there’s work.Answer: l’impot unique or Single Tax on land values which is Mr Worstall’s one concession to common-sense progressive values.Mr Murphy does n’t get it at all,which is ultimately why he’s not worth listening to.
    After that the free market just puts up prices as ,with privatisation,the we know everything brigade turns up to try and run public services working tolerably well like hospital cleaning and the trains ,sacks all the workers and tries to re-hire them at lower rates,making their operations more expensive when you add in over-capacity i.e. cadres of pointless managers,absolutely full of bullshit since they believe they are bringing private sector expertise to the public sector(this is where all those consultants came from) plus of course and last but not least a hefty short-term ,lets take the money and run, profit margin.
    The general run of people are not made more free by being made to live in the same place by an economic system (of private land markets) more immobilising than the South African pass laws for making people literally stay in their place and lumbering young freeborn Englishmen (term loosely applied) with 100k quid upfront debt for the land beneath their houses.Then as soon as they try to get work
    they’re beset with anti-public sector bigots who try to exterminate this type of efficient work and replace it with more expensive private sector often cowboy alternatives.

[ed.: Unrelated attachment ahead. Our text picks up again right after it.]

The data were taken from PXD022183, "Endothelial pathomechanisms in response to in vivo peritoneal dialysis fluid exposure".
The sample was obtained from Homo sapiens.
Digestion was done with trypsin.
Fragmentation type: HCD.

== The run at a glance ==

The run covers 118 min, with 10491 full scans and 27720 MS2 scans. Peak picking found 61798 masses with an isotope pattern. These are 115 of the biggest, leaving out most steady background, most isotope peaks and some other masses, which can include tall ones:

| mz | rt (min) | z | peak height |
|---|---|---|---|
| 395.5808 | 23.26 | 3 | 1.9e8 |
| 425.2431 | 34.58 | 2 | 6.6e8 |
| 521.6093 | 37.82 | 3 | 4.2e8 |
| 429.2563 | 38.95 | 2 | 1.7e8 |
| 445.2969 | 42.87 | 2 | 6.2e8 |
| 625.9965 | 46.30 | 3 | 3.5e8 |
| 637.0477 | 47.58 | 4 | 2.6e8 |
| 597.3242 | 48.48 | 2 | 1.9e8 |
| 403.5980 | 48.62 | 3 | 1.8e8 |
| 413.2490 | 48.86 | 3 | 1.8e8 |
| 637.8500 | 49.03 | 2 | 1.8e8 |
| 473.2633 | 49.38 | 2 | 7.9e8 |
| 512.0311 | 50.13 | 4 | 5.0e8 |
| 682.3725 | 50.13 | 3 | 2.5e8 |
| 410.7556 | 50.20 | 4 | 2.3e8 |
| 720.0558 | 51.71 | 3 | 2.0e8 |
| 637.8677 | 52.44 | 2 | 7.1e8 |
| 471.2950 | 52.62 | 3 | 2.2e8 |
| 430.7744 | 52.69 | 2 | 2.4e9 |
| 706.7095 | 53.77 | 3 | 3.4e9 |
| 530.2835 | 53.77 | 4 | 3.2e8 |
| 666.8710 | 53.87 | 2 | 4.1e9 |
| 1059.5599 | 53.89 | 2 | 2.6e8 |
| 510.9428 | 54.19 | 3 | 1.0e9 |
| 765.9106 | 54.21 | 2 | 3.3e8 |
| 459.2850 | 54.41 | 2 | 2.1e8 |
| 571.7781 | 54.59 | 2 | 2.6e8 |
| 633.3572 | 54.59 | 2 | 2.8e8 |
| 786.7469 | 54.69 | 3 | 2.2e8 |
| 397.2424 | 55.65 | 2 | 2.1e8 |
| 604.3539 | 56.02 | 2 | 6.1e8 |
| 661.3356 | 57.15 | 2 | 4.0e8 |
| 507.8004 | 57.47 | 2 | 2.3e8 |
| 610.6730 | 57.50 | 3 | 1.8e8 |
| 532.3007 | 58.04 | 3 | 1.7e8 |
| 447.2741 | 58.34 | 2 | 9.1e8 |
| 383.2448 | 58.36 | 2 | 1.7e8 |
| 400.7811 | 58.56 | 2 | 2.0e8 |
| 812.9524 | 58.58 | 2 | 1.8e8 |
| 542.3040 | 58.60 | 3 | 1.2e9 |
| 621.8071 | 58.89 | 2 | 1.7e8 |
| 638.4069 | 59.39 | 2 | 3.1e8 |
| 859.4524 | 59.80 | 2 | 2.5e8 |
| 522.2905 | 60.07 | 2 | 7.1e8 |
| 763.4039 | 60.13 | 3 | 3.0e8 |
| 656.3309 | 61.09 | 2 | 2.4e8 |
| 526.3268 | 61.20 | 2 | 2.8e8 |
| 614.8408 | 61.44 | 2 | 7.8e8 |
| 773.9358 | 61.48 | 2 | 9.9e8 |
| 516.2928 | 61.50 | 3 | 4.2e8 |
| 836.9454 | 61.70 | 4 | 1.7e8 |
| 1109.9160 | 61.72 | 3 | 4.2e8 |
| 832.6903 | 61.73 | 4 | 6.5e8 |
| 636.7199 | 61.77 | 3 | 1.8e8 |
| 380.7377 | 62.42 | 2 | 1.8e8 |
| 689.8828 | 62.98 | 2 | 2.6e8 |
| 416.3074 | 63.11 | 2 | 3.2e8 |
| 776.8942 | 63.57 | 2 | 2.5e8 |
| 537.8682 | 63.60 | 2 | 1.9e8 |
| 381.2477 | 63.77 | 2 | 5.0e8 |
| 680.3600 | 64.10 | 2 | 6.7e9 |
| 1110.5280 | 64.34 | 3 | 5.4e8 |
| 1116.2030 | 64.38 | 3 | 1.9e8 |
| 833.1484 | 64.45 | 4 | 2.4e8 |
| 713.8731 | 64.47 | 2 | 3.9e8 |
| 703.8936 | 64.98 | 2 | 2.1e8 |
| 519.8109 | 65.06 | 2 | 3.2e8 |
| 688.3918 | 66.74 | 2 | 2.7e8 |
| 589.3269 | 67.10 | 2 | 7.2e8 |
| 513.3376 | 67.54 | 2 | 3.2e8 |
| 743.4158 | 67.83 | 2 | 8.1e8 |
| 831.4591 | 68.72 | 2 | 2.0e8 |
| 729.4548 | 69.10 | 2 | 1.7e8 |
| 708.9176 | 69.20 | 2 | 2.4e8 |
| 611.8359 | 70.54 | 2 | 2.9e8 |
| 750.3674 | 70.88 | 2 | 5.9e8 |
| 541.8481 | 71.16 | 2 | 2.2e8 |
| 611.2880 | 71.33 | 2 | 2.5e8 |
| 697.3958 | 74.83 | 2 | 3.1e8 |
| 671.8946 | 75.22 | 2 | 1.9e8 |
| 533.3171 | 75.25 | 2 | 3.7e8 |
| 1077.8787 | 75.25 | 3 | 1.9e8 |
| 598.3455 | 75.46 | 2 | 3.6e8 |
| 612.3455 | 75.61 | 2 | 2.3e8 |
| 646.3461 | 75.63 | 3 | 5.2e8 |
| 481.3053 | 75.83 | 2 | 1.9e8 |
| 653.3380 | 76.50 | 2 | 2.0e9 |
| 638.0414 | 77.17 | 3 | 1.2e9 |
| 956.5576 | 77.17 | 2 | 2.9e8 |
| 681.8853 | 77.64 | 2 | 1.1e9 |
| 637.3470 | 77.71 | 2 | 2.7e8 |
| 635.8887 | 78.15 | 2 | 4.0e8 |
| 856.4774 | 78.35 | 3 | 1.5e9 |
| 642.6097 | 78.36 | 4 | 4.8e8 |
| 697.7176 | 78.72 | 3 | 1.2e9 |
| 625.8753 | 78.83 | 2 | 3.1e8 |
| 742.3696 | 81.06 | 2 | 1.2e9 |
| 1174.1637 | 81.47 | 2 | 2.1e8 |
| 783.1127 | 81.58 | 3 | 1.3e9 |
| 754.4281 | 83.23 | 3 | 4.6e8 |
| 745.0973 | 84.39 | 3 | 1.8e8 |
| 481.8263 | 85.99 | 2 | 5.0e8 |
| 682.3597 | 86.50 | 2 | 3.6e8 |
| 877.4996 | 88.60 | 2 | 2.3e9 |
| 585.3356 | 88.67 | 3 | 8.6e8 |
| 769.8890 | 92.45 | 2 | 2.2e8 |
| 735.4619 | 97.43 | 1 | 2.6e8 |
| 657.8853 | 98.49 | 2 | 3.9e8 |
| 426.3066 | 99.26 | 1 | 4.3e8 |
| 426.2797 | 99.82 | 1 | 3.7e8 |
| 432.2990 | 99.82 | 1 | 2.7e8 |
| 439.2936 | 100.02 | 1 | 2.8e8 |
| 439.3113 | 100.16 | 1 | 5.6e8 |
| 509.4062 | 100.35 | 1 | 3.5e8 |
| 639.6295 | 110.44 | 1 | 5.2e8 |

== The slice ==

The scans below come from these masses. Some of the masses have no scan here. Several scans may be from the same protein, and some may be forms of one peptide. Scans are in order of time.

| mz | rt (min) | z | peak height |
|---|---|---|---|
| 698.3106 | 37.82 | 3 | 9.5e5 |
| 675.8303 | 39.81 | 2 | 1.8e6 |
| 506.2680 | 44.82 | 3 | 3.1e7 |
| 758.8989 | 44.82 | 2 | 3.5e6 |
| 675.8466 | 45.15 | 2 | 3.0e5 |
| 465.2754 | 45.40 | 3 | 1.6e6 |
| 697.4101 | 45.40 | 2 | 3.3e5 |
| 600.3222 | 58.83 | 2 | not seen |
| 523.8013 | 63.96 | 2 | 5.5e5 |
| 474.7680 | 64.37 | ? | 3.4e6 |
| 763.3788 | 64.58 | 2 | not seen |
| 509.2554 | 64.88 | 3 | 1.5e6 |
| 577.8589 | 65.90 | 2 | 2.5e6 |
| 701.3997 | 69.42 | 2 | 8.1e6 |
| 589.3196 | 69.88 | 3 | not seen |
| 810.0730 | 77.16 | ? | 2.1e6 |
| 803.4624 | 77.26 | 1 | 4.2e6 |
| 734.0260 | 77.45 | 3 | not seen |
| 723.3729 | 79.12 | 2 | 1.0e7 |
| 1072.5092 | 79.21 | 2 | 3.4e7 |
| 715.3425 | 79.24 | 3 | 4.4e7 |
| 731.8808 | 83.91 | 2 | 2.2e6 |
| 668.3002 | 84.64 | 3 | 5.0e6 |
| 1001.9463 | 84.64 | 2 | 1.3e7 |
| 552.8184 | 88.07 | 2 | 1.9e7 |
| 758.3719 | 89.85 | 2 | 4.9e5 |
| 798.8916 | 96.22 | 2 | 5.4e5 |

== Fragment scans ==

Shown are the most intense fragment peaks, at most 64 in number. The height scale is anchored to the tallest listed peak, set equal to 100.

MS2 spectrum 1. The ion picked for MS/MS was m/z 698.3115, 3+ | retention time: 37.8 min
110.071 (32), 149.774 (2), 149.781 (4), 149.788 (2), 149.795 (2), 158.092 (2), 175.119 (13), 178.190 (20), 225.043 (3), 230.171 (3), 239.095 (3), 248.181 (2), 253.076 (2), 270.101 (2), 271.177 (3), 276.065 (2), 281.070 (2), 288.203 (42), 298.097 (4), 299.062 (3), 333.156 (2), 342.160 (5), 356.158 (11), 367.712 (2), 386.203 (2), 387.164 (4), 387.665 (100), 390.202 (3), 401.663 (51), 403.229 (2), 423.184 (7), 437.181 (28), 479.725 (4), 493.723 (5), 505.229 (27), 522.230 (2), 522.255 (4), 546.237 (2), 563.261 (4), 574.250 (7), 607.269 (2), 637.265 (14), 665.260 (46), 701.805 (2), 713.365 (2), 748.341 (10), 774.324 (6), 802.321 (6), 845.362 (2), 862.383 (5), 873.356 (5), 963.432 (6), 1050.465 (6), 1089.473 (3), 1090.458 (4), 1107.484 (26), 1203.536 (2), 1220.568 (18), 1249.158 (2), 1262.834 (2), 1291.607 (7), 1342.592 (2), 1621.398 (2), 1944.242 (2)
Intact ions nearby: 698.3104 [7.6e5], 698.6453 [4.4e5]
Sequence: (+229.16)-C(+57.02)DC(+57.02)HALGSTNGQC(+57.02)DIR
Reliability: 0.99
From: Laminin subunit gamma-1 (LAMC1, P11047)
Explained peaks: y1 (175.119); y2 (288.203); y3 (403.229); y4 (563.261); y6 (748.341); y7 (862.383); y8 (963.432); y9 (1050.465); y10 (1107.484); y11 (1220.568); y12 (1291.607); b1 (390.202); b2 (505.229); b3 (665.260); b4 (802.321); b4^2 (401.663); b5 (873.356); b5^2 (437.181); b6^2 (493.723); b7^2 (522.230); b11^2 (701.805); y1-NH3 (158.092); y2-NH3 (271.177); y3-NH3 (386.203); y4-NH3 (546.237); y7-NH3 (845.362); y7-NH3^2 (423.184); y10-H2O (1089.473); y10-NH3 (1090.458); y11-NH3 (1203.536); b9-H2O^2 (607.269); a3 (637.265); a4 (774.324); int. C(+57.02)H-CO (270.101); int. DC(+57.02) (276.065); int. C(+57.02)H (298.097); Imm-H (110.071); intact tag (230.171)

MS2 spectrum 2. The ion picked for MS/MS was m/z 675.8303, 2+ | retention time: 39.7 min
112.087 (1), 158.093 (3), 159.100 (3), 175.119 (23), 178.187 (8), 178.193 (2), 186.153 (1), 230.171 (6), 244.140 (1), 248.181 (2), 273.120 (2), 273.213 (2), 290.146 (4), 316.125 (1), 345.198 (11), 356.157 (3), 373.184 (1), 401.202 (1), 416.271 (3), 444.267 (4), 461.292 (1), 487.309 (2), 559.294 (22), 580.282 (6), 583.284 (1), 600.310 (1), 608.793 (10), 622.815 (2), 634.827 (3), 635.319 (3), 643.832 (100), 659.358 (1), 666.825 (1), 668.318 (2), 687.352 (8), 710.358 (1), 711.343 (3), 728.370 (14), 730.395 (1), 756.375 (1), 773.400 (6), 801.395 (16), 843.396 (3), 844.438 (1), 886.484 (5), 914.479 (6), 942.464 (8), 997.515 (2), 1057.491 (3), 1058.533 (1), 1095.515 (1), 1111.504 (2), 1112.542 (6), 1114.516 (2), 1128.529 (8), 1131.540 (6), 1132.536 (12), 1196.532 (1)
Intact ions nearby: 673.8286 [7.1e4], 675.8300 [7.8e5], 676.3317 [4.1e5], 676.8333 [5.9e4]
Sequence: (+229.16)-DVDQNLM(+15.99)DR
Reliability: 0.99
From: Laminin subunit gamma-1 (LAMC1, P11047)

It is hard to believe now for all the prating right-wing rhetoric ,that Socialism, by eliminating duplicate/multiple management systems as modern firms do now with mergers ,once rested
    much of its case on the promise to reduce bureaucracy and unnecessary management .
    That case needs re-stating and re-considering IMO.

  31. lost_nurse,

    I tried to make a complaint to the NHS and immediately realised how utterly futile it was (it was about a dentist who seemed to have all the dexterity of Frankenstein’s monster). Immediately I came across questions that no supermarket (or any other free market business) would ask, like had I raised this with the dentist. I was also met with various defences on his side of “well, he might just have been having a bad day”.